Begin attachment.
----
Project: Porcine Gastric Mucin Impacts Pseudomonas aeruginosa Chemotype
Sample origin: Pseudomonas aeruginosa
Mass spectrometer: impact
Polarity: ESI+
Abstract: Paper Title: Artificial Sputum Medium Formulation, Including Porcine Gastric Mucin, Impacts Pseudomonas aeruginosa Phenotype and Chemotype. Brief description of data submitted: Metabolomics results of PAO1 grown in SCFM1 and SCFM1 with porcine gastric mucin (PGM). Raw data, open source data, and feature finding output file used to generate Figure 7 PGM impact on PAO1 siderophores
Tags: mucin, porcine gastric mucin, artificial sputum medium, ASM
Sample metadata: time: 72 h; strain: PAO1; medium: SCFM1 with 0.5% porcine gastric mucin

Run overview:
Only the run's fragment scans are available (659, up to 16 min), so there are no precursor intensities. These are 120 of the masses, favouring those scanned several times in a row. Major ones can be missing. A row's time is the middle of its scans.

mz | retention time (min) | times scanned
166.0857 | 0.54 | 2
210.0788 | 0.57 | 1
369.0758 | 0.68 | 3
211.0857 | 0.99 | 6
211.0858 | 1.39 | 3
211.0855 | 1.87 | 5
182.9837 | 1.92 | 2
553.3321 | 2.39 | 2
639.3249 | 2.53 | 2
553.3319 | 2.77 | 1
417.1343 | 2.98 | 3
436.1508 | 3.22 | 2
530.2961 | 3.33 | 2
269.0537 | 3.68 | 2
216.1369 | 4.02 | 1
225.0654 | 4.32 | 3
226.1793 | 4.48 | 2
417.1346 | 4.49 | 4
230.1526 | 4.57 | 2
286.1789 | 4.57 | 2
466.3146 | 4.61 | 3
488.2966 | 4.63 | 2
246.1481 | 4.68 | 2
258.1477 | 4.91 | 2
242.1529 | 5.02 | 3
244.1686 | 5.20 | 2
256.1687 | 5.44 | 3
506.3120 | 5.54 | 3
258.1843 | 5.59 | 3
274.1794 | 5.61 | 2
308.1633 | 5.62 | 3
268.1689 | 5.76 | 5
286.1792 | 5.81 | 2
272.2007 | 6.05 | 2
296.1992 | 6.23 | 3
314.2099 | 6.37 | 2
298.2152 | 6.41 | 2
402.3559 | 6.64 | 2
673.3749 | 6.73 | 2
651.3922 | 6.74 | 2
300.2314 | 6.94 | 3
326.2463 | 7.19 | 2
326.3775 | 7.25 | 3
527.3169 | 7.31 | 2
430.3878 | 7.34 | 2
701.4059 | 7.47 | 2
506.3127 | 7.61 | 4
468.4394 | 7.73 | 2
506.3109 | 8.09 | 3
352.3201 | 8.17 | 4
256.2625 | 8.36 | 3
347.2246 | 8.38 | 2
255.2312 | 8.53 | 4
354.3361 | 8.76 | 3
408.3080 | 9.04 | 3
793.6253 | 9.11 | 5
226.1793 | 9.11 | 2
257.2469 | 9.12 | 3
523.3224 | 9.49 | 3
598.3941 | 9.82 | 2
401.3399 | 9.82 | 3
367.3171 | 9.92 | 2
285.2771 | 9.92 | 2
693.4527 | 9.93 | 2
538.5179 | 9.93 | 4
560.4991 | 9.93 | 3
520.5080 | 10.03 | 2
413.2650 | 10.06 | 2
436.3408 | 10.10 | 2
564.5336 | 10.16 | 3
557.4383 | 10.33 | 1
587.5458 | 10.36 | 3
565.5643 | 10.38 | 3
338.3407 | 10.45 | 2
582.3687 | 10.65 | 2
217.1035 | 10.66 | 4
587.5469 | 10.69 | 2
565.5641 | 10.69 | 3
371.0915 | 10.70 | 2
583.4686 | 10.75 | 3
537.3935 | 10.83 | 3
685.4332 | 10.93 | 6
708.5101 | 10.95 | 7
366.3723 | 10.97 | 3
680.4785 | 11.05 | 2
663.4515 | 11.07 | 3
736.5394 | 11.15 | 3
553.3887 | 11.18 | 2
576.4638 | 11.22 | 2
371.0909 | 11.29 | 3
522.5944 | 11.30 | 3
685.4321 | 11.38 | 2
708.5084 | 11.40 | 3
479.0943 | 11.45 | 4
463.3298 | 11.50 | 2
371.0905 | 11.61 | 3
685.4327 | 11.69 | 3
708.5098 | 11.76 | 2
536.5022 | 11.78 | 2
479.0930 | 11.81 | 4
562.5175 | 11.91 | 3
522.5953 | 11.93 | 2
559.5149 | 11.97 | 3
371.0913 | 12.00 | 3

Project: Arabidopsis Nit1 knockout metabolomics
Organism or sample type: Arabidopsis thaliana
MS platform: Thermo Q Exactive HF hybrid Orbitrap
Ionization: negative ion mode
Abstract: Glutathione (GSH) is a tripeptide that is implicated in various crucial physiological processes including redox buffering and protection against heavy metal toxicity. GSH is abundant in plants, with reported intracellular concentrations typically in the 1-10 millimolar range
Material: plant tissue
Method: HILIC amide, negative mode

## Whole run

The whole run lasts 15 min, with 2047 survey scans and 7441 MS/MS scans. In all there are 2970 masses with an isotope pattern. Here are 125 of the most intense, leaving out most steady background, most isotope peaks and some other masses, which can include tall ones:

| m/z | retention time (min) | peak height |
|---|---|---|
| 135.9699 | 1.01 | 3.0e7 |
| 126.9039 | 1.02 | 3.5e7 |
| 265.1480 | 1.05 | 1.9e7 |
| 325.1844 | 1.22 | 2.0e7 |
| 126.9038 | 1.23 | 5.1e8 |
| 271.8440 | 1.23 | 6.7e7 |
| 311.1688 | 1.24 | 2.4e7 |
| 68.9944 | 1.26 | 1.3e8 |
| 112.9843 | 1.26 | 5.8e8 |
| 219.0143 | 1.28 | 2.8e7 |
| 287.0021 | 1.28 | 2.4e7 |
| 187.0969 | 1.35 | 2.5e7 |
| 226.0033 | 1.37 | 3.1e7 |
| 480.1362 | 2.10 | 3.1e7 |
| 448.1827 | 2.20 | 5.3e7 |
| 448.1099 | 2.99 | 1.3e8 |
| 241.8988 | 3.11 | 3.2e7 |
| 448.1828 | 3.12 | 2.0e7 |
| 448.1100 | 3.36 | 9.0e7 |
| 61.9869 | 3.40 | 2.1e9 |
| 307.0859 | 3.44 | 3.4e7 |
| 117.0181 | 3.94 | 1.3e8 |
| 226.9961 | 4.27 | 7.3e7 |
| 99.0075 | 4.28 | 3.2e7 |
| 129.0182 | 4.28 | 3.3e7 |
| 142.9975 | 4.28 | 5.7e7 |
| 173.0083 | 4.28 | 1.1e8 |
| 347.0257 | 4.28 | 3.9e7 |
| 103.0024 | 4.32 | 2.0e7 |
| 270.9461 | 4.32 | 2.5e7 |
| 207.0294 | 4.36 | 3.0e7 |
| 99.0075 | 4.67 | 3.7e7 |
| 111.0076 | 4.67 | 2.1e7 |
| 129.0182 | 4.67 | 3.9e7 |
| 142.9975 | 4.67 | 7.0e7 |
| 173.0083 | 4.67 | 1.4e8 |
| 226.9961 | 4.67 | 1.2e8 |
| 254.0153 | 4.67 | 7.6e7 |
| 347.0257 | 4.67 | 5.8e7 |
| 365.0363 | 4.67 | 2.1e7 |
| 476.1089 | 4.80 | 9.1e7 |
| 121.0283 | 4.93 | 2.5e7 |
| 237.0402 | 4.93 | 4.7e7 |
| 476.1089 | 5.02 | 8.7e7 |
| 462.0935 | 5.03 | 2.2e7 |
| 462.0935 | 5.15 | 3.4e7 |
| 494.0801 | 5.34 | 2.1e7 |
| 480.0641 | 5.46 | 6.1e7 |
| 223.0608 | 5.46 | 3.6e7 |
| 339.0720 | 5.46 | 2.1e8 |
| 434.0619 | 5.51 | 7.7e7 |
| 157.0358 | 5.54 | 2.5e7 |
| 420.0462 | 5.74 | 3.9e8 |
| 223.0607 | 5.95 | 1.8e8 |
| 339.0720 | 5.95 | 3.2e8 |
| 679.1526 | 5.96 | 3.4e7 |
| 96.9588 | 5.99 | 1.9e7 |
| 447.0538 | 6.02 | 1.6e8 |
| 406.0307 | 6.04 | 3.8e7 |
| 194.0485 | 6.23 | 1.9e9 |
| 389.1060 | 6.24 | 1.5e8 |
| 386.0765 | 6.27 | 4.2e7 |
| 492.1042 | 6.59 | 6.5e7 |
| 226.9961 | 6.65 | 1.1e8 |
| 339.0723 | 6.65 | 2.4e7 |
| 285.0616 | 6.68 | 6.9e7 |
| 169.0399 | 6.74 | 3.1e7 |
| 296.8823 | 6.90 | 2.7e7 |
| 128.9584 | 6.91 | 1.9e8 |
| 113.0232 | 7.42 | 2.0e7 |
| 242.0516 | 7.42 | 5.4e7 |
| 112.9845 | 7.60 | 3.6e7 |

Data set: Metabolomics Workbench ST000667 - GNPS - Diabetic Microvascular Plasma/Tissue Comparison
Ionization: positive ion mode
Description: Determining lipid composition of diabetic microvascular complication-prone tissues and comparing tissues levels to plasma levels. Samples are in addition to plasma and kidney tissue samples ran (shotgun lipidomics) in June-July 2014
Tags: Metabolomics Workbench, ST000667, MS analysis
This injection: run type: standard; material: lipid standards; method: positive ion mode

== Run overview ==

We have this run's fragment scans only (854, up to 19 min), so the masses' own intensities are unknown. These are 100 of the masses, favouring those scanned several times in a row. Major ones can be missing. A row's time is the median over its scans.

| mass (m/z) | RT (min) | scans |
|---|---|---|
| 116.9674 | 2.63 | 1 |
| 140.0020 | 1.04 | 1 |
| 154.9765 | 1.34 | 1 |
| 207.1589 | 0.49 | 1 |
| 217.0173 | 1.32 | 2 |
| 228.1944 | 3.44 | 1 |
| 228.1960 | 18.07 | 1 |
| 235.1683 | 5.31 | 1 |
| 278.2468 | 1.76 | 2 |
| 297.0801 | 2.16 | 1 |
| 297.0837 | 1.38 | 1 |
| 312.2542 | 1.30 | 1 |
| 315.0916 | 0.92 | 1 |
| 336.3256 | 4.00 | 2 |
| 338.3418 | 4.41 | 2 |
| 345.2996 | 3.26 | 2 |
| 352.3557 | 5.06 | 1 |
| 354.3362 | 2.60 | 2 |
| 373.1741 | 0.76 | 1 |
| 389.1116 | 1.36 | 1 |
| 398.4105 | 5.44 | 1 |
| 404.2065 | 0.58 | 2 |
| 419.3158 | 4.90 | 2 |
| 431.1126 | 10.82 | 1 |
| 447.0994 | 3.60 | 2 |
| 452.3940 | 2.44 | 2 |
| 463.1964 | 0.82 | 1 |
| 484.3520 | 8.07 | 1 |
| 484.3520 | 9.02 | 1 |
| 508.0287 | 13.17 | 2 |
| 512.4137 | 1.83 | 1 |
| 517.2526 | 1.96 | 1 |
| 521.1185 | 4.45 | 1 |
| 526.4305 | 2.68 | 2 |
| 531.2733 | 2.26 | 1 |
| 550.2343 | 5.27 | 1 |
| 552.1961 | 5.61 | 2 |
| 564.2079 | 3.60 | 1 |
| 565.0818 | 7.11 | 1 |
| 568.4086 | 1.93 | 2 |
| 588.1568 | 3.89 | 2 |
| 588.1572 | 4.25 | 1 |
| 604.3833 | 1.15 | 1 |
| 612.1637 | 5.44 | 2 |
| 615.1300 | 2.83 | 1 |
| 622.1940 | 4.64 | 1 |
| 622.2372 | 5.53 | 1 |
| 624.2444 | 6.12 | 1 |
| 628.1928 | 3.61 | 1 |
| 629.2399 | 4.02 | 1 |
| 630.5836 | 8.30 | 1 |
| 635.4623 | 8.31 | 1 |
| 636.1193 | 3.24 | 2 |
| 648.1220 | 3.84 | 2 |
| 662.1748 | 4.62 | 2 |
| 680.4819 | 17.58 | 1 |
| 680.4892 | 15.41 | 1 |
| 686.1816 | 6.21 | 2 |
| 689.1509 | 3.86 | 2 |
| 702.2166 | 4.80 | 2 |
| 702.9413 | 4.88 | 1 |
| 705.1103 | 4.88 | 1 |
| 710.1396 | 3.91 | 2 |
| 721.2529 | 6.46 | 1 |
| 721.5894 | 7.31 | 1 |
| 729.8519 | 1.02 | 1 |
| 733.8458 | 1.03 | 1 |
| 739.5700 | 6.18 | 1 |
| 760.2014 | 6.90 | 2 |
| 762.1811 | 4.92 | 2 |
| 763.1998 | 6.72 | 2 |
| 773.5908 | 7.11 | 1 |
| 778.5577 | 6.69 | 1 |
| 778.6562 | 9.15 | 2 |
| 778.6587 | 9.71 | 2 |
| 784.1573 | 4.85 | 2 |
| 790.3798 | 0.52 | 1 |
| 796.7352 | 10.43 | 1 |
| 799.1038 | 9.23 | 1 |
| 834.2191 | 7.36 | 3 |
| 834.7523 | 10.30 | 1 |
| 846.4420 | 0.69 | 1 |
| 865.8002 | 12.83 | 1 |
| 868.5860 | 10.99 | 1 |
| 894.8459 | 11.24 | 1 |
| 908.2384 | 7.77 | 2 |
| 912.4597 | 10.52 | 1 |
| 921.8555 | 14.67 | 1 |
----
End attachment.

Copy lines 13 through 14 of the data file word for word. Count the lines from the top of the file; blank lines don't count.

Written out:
369.0758 | 0.68 | 3
211.0857 | 0.99 | 6